Huh. So that bit there at the very end, "movl $61, %eax". Yeah. That's the answer, "30". Even with all the tagging/untagging, registers, embedded if statements, etc... LLVM still optimized the entire program away to a constant. Nice.

Monday, March 22, 2010

pattern matching!

I managed to ignore the subject of pattern matching for a loooong time. I wanted to see how reasonable it was to build a language using 'case'-type statements. I viewed my ability to code up something relatively complex like red-black trees as proof that they're not absolutely needed.

However, now that I've seen that it's relatively easy to add (given the existing vcase support), I'm beginning to warm up. Look over these alternate versions of 'reverse-onto'.

The problem that forced me to finally look into it was the parser. In order to walk over complex trees of tokens - keyed by symbols - I was writing some very hairy 5-levels-deep vcase code. And I remembered how much easier this kind of task is in a language like Erlang. If you look through the code for ejabberd, for example, you might be confused hunting for the xml/xmpp parser, until you realize that it's embedded in the definition of the functions themselves, using pattern matching.

As you might be able to tell from the example given, the constructor syntax is still pretty wordy. There's no easy fix for this problem, which is caused by the requirements of type inference. Most ML-like languages require that constructors are globally unique. I find this abhorrent, so instead I'm requiring the name of the datatype to be present, e.g. "list:cons".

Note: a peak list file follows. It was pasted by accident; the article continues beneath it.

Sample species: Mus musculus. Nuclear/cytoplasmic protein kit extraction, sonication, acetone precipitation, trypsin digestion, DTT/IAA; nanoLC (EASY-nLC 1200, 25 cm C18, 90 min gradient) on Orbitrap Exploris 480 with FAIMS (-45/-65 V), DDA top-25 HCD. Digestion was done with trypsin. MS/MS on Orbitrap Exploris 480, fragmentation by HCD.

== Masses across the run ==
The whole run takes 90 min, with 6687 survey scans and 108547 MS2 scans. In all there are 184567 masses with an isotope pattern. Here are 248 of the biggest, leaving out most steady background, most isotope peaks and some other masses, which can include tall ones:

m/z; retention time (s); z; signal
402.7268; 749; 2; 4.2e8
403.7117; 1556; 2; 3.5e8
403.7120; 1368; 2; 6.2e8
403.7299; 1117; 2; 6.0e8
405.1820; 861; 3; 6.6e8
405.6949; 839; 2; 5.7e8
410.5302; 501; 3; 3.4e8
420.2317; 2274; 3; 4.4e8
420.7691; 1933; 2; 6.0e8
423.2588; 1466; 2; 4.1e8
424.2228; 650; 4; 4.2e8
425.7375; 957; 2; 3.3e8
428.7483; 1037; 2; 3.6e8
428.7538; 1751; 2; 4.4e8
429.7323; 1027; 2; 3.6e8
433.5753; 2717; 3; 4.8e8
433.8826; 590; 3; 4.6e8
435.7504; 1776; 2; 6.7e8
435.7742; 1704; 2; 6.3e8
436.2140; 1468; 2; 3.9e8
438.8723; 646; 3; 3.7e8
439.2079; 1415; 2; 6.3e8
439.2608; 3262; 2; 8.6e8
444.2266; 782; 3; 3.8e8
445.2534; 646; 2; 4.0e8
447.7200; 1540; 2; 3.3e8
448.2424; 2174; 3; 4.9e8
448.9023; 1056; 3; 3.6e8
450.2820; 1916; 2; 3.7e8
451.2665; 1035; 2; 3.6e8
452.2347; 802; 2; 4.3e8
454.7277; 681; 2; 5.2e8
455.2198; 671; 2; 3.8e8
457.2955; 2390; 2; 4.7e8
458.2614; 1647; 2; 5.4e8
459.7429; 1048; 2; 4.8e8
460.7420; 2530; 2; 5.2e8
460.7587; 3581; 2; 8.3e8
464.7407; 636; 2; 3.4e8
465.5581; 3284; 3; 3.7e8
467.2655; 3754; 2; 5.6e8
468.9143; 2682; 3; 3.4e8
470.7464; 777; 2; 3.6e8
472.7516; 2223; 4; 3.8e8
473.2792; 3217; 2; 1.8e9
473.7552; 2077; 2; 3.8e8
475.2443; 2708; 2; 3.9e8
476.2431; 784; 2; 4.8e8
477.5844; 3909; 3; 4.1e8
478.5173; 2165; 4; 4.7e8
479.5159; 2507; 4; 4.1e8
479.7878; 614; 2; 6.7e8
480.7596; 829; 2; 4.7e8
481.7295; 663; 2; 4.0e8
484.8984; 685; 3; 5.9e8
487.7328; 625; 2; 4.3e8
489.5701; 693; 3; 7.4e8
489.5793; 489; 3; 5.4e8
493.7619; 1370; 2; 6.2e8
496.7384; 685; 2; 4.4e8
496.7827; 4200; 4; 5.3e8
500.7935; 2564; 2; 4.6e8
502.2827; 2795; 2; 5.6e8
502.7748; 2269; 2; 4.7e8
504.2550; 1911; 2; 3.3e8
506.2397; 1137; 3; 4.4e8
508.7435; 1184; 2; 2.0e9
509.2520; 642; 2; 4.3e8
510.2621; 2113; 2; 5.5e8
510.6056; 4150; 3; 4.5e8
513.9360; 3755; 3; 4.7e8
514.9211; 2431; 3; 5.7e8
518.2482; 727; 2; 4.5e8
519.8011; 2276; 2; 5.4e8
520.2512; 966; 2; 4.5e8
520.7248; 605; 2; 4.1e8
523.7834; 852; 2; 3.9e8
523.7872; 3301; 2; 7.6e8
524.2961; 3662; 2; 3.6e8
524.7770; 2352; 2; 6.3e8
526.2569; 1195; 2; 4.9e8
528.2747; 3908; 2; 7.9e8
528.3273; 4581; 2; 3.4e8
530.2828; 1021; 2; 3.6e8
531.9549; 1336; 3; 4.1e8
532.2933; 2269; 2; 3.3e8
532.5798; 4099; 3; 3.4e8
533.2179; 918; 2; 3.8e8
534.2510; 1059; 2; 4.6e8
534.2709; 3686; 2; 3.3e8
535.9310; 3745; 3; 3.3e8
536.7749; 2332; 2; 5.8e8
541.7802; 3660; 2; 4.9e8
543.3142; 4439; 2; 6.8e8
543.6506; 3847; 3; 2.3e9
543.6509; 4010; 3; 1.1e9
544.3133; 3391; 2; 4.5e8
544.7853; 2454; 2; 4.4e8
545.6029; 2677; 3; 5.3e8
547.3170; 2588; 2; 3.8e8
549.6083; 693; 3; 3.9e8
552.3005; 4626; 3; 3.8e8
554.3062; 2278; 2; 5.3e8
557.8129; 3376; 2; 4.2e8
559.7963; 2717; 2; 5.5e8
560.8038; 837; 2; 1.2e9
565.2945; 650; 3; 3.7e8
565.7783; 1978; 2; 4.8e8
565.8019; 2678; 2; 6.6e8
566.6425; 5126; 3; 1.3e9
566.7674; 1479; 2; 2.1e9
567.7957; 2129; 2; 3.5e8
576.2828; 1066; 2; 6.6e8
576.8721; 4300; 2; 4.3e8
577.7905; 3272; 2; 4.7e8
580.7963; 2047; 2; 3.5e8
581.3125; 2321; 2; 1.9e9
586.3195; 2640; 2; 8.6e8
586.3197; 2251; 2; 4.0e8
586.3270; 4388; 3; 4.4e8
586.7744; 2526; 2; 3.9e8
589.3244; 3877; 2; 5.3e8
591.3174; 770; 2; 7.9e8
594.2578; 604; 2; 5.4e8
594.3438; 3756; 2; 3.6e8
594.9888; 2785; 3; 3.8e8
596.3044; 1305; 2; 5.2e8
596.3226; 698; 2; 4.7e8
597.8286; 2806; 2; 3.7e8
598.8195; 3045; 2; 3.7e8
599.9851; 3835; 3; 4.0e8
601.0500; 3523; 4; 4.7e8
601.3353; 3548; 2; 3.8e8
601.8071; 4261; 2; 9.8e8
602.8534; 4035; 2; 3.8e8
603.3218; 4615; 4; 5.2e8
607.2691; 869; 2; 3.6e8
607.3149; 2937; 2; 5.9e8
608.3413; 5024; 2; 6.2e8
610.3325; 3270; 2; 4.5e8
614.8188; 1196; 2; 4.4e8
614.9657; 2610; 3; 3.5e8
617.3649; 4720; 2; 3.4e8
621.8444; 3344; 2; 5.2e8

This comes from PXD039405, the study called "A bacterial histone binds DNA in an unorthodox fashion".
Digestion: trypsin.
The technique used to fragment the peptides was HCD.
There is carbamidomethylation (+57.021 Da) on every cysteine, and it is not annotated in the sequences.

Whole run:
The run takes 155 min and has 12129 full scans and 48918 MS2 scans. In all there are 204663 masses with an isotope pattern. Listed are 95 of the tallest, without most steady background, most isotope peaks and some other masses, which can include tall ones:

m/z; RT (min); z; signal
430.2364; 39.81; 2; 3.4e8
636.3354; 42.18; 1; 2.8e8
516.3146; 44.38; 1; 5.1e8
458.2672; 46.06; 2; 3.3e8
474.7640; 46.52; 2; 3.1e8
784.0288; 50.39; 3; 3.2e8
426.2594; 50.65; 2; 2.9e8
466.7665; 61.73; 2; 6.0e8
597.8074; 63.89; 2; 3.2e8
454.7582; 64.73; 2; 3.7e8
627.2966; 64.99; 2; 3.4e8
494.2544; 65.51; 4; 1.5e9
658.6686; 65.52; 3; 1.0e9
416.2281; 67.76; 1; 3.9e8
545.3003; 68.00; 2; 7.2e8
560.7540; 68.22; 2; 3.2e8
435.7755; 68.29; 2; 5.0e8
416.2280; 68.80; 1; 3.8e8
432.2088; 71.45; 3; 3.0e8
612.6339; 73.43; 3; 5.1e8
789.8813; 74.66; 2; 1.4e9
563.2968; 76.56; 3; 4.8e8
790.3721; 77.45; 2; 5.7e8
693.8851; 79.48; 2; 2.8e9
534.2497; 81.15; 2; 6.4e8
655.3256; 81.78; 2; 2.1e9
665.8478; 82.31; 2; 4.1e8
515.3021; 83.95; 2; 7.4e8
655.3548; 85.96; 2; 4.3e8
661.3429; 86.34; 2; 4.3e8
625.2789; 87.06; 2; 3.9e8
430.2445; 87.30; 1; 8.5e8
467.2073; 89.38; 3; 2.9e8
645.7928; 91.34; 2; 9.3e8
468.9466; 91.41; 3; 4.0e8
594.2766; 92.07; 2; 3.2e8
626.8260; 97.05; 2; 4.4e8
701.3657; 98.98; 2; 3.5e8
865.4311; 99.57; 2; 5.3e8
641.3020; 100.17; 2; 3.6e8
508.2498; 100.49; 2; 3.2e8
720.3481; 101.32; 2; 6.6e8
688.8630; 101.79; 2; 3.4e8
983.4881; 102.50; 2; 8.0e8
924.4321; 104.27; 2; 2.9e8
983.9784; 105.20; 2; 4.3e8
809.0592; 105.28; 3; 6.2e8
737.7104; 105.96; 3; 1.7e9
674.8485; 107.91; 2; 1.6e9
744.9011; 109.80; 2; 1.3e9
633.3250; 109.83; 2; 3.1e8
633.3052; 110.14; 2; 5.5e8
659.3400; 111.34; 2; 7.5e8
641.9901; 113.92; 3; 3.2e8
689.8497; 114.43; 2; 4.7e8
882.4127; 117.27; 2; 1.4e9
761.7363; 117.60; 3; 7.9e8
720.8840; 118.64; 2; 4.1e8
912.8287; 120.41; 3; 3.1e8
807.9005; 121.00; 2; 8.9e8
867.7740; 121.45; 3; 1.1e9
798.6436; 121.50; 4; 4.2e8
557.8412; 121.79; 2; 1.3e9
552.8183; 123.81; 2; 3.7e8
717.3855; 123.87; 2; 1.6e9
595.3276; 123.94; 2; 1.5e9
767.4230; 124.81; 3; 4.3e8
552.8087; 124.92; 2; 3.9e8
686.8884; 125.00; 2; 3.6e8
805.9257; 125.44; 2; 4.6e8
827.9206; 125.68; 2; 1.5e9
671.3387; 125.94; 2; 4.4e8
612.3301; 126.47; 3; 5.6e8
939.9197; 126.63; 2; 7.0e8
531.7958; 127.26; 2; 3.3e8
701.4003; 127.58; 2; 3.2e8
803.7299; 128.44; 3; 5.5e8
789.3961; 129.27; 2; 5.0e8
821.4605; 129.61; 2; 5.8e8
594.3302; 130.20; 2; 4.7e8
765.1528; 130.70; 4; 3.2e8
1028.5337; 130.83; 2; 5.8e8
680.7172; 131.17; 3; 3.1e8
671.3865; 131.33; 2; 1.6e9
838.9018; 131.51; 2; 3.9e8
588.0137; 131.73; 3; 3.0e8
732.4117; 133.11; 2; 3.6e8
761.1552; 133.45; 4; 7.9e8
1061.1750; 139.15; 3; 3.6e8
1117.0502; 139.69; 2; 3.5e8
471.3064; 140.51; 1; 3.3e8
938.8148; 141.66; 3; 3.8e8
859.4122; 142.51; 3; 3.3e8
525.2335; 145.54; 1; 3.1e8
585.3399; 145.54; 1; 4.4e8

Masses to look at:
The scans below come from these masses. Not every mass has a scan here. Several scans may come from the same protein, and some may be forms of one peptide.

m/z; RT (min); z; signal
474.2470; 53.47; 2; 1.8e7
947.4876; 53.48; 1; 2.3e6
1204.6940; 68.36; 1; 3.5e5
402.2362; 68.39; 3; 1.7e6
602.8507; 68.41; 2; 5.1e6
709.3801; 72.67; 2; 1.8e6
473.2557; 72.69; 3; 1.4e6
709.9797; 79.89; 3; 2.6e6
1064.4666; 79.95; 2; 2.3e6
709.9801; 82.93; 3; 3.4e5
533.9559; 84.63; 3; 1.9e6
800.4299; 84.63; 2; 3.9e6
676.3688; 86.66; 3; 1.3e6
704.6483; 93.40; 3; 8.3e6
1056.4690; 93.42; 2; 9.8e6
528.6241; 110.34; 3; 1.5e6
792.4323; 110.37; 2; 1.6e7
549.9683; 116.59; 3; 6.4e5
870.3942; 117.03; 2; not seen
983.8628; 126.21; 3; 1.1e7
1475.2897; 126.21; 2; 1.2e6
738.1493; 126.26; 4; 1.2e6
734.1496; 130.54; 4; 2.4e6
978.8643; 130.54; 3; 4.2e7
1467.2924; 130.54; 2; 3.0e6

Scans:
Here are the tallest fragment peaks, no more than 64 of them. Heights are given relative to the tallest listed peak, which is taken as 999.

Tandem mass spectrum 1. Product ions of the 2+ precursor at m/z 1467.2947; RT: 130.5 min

There may be ways to make this less wordy. It would be perfectly reasonable to define the list constructors as 'C' and 'N'. (for 'cons' and 'nil', respectively). A tree datatype could use 'N' and 'E' (for 'node' and 'empty'). This would still be pretty readable.

SML seems to use its module system to make it possible to use single-letter abbreviations like this.

One other area of inequality that really bugs me: the way lists are treated specially in ML dialects. It would be really nice for the user to be able to define their own extensions in a lisp-macro-like way. Something to think about.